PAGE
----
In 2018, the freelance economy is replacing or supplementing traditional jobs for many people. Everyone has their own reason for freelancing, but the end game is the same – to get paid.
Many people who are just starting out as freelancers or deciding to freelance often ask themselves the same inevitable question: How do I know what to charge as a freelancer for my services or expertise?
The reality of freelancing is there is no one standard answer or magic formula and depends on a number of variables. While pricing factors often vary based the job, scope of work, industry, location, experience level, competition, and other factors, there are a few standard guidelines that freelancers can use to gauge what they should charge for their services. Here are few tips to help you decide how much to charge as a freelancer:
Check out your competition.
Whether you’re a software designer, content writer, or graphic designer, you’re not the only one in the game. Visit common freelance sites such as Upwork, Elance, or Fivver to see what people in your country are charging for their services. If your service is hyper-localized and cannot be performed remotely, try to narrow your search to your particular region or city. You might also want to perform an internet search for freelancers as many have their prices listed on their website.
For example, if you are a sign artist, you might search for “sign artist in [your city].” While your prices may be slightly higher or lower than your competition (more about that soon), you want to price yourself in the same ballpark as them. If you price yourself too high, you’ll price yourself out, but if you price yourself too low, potential clients will likely question the quality of your work and/or experience. Typically if something is too good to be true, it often is.
Evaluate your experience.
A freelancer who has a strong portfolio of work and solid references can charge more than someone who is just starting out. While you can use unpaid work or examples from school projects as your examples of work, if you do not yet have an extensive portfolio, you’ll have to price yourself lower than your competition until you can build up your name brand.
Compare it to a similar job.
Think about what you got paid when you worked for a company (or what a person with a similar job working for a company might make). A general rule of thumb is to charge about 85% of what you’d make if you worked for someone else.
Decide if you will charge hourly or per project.
For example, a writer might charge $200 per 500 words or $30 per hour. The benefit of charging an hourly rate is simple- you get paid per hour worked. It also allows freelancers the ability to make revisions to their work if necessary. However, this tends to make clients nervous as they may disagree on how long a job should take to complete. If the client is expecting a job to take two hours and the freelancer bills them for ten, the client is likely to be very unhappy. (Freelancers who charge an hourly rate should always specify a maximum amount of hours in their contract so the clients know what to expect in a worst-case scenario.)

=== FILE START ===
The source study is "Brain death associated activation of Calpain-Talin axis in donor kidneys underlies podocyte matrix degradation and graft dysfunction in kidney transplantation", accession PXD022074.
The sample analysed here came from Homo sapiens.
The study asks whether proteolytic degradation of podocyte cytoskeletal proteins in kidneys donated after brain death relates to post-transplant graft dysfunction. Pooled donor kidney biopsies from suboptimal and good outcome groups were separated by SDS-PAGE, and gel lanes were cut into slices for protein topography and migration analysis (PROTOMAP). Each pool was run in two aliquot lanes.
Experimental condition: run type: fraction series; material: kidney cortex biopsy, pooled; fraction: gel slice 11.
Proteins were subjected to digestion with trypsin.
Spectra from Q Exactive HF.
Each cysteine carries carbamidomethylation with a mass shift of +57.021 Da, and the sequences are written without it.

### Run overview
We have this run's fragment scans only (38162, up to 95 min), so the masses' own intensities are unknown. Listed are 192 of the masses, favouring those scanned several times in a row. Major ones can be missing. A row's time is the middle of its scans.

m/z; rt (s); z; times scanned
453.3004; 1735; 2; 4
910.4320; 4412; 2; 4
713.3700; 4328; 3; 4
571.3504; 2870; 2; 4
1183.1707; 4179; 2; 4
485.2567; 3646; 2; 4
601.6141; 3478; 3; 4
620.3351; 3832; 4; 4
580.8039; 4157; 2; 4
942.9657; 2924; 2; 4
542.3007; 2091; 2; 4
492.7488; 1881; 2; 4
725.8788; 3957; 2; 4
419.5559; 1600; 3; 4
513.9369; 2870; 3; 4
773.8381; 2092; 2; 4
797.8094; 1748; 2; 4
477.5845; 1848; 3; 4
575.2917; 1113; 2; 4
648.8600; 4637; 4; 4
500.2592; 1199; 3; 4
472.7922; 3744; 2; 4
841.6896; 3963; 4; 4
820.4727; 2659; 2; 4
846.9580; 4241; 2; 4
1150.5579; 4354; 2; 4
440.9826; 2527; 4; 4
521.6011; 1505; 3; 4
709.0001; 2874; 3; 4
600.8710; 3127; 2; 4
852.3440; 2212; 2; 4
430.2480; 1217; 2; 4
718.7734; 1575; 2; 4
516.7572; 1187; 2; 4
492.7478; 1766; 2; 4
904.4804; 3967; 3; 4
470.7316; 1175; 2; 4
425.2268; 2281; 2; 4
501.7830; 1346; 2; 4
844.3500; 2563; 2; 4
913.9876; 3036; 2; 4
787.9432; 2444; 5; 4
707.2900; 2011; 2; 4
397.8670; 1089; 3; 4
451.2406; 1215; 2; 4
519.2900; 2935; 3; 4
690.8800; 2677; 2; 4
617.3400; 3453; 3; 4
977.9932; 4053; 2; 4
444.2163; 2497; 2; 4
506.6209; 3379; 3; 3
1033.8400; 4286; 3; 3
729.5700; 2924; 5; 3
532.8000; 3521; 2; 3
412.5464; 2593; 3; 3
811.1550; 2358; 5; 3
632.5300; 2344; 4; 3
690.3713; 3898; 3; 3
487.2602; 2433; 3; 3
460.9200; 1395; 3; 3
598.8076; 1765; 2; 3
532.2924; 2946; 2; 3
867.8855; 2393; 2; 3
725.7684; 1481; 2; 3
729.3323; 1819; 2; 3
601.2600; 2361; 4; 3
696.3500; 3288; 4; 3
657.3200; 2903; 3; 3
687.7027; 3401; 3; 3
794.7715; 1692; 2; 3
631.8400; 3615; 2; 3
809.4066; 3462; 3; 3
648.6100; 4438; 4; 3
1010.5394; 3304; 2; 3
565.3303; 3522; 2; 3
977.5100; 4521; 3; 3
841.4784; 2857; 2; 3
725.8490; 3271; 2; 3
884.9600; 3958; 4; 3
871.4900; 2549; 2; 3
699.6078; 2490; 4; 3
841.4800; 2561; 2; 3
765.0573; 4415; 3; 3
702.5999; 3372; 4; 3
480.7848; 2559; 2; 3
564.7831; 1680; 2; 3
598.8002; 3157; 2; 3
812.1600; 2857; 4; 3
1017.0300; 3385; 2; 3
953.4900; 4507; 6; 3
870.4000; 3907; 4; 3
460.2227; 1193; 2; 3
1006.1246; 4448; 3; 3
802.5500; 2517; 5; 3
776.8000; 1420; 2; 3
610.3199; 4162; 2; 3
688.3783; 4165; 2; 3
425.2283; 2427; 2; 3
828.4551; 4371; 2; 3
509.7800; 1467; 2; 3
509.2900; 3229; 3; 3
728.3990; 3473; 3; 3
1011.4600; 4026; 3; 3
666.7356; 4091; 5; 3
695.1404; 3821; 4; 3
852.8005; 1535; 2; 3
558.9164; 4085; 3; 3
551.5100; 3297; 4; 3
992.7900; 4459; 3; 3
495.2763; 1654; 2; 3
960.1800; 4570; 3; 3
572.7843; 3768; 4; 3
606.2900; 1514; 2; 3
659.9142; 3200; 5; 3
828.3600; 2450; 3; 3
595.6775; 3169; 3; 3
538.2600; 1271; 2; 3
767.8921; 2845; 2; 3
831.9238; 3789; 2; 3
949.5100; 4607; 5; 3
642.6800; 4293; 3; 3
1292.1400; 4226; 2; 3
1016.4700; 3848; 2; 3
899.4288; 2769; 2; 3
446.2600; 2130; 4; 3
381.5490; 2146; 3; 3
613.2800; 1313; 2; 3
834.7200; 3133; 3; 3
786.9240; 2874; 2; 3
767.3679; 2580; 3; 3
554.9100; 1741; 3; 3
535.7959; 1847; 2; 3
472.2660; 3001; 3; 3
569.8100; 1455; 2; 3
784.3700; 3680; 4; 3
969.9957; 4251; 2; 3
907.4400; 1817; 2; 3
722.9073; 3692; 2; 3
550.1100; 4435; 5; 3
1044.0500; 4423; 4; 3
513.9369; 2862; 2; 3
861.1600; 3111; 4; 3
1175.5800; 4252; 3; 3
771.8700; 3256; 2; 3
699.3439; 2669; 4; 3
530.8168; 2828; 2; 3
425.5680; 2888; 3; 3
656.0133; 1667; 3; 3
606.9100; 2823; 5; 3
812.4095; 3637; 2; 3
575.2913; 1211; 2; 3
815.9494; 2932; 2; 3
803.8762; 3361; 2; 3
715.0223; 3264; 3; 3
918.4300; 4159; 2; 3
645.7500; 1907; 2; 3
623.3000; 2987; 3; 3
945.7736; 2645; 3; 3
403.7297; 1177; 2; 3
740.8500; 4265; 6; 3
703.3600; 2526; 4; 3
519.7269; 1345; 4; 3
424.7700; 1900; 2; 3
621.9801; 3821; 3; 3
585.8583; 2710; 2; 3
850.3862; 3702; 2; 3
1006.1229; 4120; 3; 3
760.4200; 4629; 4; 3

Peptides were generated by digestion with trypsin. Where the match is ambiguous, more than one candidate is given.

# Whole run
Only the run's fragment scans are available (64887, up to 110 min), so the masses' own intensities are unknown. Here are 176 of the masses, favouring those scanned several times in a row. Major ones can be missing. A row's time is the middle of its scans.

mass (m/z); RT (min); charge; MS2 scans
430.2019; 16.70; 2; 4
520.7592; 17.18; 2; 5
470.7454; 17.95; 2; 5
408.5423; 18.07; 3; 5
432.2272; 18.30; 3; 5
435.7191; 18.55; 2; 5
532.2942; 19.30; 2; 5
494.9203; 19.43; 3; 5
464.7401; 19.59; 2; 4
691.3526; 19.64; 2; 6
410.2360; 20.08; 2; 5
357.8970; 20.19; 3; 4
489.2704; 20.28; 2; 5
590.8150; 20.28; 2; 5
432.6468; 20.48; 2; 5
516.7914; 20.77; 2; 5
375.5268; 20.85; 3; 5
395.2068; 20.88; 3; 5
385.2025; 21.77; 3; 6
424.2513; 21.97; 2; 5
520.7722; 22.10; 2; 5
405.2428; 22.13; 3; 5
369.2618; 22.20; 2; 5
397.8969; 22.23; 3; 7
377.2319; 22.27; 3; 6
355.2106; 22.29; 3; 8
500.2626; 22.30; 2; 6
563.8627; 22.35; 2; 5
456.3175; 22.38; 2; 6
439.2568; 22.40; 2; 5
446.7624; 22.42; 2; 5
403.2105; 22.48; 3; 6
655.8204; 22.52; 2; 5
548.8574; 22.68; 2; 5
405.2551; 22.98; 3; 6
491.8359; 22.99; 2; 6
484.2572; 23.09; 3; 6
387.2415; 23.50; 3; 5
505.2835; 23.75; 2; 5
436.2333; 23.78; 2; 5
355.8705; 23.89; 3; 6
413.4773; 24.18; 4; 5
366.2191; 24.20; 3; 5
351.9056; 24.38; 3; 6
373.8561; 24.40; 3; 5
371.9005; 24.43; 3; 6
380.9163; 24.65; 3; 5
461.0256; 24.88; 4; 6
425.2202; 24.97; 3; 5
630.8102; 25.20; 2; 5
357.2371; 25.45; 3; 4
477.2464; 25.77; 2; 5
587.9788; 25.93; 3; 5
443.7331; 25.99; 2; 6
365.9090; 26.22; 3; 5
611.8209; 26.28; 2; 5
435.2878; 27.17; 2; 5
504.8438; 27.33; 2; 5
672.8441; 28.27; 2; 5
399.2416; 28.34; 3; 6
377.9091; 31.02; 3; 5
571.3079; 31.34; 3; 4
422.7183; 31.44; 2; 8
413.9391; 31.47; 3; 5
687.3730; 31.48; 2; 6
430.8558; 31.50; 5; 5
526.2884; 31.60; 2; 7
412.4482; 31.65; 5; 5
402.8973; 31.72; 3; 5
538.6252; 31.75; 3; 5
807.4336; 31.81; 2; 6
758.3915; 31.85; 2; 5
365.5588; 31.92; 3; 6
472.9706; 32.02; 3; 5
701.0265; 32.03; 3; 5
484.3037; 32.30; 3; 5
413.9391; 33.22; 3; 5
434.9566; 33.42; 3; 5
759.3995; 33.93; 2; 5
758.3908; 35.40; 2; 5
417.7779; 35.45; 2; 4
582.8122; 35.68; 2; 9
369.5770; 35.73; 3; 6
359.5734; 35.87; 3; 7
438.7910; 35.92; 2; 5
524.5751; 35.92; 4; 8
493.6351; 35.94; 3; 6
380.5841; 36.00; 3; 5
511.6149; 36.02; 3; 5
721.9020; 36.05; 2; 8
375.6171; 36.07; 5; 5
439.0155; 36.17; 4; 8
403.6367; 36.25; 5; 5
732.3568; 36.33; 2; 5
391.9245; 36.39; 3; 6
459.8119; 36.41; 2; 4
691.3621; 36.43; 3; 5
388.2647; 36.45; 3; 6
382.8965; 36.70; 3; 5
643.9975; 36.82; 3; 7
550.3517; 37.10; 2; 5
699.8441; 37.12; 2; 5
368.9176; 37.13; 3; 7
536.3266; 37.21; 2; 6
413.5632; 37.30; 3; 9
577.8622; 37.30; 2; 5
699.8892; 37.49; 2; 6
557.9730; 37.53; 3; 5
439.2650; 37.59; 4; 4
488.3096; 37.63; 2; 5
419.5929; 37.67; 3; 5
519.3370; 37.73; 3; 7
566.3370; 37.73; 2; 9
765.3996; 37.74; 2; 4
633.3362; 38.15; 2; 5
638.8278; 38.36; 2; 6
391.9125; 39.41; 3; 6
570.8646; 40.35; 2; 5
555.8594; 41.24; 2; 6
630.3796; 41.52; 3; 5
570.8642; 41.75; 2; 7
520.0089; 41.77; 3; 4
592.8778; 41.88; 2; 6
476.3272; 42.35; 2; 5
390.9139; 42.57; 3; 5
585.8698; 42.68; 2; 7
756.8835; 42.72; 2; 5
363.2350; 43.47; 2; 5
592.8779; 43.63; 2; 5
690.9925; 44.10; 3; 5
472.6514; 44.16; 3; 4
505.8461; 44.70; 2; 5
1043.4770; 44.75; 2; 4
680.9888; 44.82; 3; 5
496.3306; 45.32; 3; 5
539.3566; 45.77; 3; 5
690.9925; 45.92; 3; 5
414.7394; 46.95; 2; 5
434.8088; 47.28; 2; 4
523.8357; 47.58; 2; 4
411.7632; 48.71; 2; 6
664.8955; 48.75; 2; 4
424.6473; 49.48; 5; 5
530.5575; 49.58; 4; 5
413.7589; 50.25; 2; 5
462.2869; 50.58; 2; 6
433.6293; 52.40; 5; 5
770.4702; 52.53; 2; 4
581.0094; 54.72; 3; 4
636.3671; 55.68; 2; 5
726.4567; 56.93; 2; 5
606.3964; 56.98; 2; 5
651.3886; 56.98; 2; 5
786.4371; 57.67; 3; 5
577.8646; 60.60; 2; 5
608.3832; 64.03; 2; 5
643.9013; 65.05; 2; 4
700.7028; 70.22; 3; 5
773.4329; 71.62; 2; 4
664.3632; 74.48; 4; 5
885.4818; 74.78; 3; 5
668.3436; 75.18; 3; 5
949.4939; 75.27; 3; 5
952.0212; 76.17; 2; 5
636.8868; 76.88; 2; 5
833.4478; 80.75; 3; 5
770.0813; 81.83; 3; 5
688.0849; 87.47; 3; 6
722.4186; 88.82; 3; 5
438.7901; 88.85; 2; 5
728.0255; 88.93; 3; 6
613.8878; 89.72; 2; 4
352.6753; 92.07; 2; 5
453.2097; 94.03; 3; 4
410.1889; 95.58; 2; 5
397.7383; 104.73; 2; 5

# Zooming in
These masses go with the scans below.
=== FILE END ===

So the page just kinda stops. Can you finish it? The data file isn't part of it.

Roshan Perera of Freelancing Hacks points out that choosing a fixed price will give you more freedom to spread your hours for working on different projects and deliver the best results by spending more time working on each project without having to worry about the hourly rate. This is the main reason that Perera encourages beginners to choose a fixed pricing option.
Check your bank account.
Once you’ve been at the freelancing game for a while, you’ll be able to pretty easily evaluate your price point. If you’re not making money despite your best marketing and networking efforts, you may have priced yourself too high. If the workload starts to get too heavy, it might be time to increase prices and price-out clients who are not willing to pay, thus focusing on the most profitable jobs.
Freelancers need to remember that they should periodically reevaluate their prices for freelance services, as, like all wages and salaries, most are subject to inflation over time. A good recommended time is to reevaluate at least once every three years – more so if they are in a highly volatile industry, such as information technology where clients are continually demanding top-tier skills.
Last, perhaps most importantly, freelancers must remain at the forefront of their respective industries. Just because you are a great web designer and know all of the latest and greatest techniques in 2018 does not mean that you will still be able to charge top prices in five years – unless you are proficient in the latest technology and techniques.